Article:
Sugaray Rayford
Photo: Courtesy of Devious Planet

Sugaray Rayford Wants You to Think and Be Inspired on ‘In Too Deep’

Sugaray Rayford’s new album, In Too Deep has roots in late 20th century blues, soul, gospel, and funk, but hints of the 21st century are revealed in the lyrics.

In Too Deep
Sugaray Rayford
Forty Below Records
4 March 2022

Since his 2010 debut album, Blind Alley, singer Sugaray Rayford has been exploring the musical intersection where blues, soul, and gospel meet. Rayford’s life in music began long before that, as he began singing in church as a seven-year-old growing up in Texas. Rayford’s new album, In Too Deep, does indeed have deep roots in late 20th century blues, soul, gospel, and funk. Lyrically though, hints of the 21st century frequently bubble up through the music.

In Too Deep is a close collaboration between Rayford and producer/songwriter Eric Corne, who also produced Rayford’s 2020 album, Somebody Save Me. Corne is credited as the sole songwriter for most of the songs. Rayford and Corne co-wrote the album’s title track, as well as its closer, “United We Stand”. While the lyrics to most of the songs may be Corne’s, Rayford powerfully puts the words across as if they were his own.

In Too Deep immediately establishes itself with its opening track, the horn-and-organ-fueled “Invisible Soldier”, a sympathetic portrayal of a veteran who has PTSD. The title track continues the intensity, as the song’s narrator describes his attempts to climb out of the emotional/financial hole in which they’re mired.

“Miss Information” is the most topical song on the album, with Rayford commenting on life in the 2020s, with lyrics that are not overly specific but that flow a bit like those of the Temptations’ classic “Ball of Confusion”. Rayford doesn’t name names or make specific references to social media platforms or pandemics, but he does suggest that “love is the answer / She don’t have no master / Just add in some laughter”, and that we need to “change or go backwards”.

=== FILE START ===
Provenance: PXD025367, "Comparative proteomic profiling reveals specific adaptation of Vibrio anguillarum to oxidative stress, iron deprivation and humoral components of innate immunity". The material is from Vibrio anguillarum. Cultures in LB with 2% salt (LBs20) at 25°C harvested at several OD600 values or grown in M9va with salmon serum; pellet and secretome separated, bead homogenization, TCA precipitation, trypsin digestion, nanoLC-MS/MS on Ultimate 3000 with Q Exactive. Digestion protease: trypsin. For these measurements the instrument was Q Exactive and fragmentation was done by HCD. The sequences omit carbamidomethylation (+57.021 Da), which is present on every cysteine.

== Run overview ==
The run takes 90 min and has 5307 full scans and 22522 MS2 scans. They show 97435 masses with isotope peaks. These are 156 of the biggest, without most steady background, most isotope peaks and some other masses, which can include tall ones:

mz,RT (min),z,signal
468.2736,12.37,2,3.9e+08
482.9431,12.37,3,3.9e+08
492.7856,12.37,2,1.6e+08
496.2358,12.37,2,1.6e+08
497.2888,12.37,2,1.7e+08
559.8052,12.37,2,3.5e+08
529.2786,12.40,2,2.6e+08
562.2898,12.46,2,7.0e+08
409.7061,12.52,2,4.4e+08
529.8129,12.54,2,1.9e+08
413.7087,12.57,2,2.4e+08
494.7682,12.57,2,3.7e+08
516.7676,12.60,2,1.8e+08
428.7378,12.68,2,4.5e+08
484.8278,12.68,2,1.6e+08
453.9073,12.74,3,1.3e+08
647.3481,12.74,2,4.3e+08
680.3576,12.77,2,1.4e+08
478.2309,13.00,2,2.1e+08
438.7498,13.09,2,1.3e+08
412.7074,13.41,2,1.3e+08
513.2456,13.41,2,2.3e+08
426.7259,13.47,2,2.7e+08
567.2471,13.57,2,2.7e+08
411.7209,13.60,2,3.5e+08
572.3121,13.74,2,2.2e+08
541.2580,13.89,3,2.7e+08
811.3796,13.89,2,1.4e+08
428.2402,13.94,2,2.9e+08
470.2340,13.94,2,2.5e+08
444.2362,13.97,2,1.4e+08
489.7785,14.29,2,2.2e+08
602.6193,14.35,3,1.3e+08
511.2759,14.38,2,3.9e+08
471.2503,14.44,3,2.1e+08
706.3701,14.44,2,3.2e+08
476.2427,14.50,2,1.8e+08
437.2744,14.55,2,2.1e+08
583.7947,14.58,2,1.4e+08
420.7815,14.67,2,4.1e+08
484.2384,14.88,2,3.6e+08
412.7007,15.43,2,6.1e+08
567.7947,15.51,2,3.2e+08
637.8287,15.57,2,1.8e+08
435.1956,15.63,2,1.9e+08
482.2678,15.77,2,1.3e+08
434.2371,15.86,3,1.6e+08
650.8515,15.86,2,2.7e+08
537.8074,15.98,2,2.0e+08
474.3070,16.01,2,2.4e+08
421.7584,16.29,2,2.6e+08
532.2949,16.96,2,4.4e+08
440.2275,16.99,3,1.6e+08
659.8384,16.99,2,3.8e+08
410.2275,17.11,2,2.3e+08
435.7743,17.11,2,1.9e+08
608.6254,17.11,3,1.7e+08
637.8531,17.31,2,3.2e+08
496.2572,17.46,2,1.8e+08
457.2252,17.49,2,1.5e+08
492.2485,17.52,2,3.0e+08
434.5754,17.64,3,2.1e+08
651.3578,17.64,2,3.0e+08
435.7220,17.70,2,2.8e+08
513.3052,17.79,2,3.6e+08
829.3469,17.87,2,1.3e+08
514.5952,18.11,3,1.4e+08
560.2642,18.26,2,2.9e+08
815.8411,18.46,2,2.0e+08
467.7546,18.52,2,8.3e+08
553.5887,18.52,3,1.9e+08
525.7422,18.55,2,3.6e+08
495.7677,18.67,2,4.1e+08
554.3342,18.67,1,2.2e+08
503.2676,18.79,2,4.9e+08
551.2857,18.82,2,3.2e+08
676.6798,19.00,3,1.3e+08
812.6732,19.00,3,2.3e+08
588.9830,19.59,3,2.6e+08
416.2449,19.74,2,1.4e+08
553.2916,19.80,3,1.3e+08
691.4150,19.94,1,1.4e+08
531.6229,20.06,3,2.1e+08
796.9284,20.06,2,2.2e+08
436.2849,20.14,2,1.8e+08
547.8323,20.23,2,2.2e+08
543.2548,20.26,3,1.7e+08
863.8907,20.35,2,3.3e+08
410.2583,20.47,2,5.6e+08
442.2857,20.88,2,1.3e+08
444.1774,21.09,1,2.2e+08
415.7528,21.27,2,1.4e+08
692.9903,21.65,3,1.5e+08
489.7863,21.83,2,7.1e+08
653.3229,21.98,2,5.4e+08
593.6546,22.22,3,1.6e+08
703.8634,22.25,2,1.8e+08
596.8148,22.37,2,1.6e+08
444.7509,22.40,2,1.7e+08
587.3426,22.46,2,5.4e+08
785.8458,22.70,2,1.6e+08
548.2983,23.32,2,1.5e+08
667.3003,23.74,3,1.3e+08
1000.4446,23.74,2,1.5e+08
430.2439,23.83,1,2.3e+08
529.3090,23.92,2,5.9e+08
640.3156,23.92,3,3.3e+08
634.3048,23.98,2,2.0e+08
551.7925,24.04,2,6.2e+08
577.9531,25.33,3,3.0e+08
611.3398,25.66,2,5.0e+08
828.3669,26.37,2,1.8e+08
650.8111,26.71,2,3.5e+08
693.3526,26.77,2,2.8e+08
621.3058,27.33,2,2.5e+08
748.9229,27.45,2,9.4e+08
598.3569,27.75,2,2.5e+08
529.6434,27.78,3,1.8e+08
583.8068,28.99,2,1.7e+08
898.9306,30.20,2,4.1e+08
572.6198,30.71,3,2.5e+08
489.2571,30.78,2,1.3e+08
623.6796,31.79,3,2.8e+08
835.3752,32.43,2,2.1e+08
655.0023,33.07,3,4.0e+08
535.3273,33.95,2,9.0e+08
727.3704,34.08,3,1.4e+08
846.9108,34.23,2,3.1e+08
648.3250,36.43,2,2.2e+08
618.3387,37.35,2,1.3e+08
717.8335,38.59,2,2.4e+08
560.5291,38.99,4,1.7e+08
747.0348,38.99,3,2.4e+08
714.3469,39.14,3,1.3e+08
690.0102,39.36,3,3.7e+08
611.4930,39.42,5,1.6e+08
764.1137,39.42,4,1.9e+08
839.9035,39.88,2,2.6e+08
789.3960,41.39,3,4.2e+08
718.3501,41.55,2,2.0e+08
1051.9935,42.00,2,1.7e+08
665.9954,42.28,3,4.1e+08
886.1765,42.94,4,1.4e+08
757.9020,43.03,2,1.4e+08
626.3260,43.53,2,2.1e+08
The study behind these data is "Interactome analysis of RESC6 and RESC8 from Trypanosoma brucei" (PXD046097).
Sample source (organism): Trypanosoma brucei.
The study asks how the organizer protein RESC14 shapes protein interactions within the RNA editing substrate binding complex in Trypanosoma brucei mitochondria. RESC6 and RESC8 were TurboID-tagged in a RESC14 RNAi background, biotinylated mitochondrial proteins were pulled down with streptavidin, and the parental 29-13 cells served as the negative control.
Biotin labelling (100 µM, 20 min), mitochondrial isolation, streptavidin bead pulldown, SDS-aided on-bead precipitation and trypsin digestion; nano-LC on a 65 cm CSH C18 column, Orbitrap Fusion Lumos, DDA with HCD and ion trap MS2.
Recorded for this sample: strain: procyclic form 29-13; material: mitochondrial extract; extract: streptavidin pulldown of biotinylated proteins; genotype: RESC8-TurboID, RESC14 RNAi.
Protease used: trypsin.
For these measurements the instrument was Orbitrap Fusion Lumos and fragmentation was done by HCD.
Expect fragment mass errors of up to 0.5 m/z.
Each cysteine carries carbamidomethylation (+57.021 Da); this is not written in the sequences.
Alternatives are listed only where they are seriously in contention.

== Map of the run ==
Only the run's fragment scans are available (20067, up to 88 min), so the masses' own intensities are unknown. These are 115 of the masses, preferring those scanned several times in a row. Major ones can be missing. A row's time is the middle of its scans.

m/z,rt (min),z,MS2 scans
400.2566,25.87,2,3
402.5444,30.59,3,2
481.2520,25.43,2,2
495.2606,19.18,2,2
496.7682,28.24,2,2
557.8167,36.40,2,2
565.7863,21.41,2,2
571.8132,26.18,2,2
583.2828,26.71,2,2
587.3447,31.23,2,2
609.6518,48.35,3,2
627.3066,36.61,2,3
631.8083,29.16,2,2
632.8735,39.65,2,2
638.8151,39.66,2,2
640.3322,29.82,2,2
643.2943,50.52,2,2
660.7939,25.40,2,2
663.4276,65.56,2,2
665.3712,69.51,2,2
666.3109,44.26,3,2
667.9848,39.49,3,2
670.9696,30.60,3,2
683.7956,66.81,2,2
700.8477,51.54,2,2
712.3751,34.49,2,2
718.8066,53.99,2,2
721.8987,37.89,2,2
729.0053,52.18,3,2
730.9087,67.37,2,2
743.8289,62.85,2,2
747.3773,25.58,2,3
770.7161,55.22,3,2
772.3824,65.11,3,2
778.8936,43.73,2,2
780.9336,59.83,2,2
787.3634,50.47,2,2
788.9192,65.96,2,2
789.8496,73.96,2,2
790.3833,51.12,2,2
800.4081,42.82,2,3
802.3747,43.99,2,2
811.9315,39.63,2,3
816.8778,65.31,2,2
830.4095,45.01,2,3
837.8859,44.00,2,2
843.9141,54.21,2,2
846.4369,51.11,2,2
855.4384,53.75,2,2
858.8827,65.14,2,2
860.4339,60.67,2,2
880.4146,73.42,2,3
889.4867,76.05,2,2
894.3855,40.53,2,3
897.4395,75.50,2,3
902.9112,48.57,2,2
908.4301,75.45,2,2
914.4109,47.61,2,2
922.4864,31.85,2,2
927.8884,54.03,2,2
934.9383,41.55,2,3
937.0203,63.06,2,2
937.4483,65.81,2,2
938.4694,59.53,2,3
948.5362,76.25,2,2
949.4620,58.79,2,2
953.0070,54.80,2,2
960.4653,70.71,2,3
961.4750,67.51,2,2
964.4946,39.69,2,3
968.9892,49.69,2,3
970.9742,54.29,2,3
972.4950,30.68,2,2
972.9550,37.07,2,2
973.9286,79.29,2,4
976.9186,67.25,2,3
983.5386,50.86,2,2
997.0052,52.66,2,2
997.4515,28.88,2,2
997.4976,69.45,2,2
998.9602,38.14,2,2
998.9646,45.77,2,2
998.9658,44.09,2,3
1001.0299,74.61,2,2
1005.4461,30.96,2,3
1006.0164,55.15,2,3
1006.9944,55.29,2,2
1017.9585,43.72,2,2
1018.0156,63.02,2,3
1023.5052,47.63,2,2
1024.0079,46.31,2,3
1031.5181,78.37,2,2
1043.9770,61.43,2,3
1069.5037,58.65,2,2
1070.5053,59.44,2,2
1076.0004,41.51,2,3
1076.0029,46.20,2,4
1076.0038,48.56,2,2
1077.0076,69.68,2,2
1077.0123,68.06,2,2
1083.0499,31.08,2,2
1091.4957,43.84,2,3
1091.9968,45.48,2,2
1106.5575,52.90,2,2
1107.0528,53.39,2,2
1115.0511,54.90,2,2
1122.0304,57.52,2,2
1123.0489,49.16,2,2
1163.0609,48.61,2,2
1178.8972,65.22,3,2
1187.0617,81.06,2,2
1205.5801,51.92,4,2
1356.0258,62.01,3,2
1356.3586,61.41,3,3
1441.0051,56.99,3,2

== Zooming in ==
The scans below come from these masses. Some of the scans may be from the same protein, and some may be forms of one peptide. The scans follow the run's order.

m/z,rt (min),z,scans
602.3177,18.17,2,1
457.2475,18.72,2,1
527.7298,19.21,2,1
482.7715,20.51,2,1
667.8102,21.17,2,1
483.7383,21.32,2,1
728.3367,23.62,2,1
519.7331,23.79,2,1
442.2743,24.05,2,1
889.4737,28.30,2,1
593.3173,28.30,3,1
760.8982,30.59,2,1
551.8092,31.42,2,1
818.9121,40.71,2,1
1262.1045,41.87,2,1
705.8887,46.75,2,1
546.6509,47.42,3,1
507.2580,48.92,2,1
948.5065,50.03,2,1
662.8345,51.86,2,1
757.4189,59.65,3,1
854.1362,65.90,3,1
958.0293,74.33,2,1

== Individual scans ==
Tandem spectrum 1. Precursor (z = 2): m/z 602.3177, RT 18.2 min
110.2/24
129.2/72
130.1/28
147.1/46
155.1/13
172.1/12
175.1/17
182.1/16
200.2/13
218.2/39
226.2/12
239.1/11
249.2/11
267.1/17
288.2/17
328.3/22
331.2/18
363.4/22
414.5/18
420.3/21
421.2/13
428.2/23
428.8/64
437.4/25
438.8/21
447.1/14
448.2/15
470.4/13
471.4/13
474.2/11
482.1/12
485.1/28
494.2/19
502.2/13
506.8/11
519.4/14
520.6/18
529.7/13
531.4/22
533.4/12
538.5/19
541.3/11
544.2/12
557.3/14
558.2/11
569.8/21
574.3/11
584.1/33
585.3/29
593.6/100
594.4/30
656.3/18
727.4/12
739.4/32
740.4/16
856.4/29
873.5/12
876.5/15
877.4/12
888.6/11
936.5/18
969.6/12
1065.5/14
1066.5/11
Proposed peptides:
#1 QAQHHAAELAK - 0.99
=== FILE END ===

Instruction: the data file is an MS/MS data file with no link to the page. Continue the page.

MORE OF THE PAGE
Sugaray Rayford isn’t necessarily breaking new ground on In Too Deep. While most of the album relies on tried-and-true musical styles, Rayford isn’t afraid of a little musical experimentation. That’s most evident on “Please Take My Hand”, an anthemic plea for social justice built exclusively from handclaps, percussion, and eerie backing vocals. While “Invisible Solider”, “In Too Deep”, “Please Take My Hand”, and “Miss Information” are clearly made to make you think, Rayford is intent to inspire as well. “One” rides a Memphis Hi Records groove to plea that “one world is all we need”, though there it does feature the ominous thought, “what if Mother Nature took a stand and the whole world shut down?”

Rayford balances his topical songs with two appealing love songs, “No Limit to My Love” and “Golden Lady of the Canyon”. Both are sung beautifully, no-nonsense tributes to the redeeming power of romantic love. Rayford returns to his early gospel experience with “Gonna Lift You Up” and “United We Stand”, both found near the end of In Too Deep. Given the world we’re living in – the one Rayford obliquely describes on other album tracks – it might seem hopelessly idealistic to suggest that we can be lifted up or stand united. Rayford pulls this off though, asking in the album’s final minute, “Did you have a good time?” More than likely, you’ll be answering yes.

RATING 7 / 10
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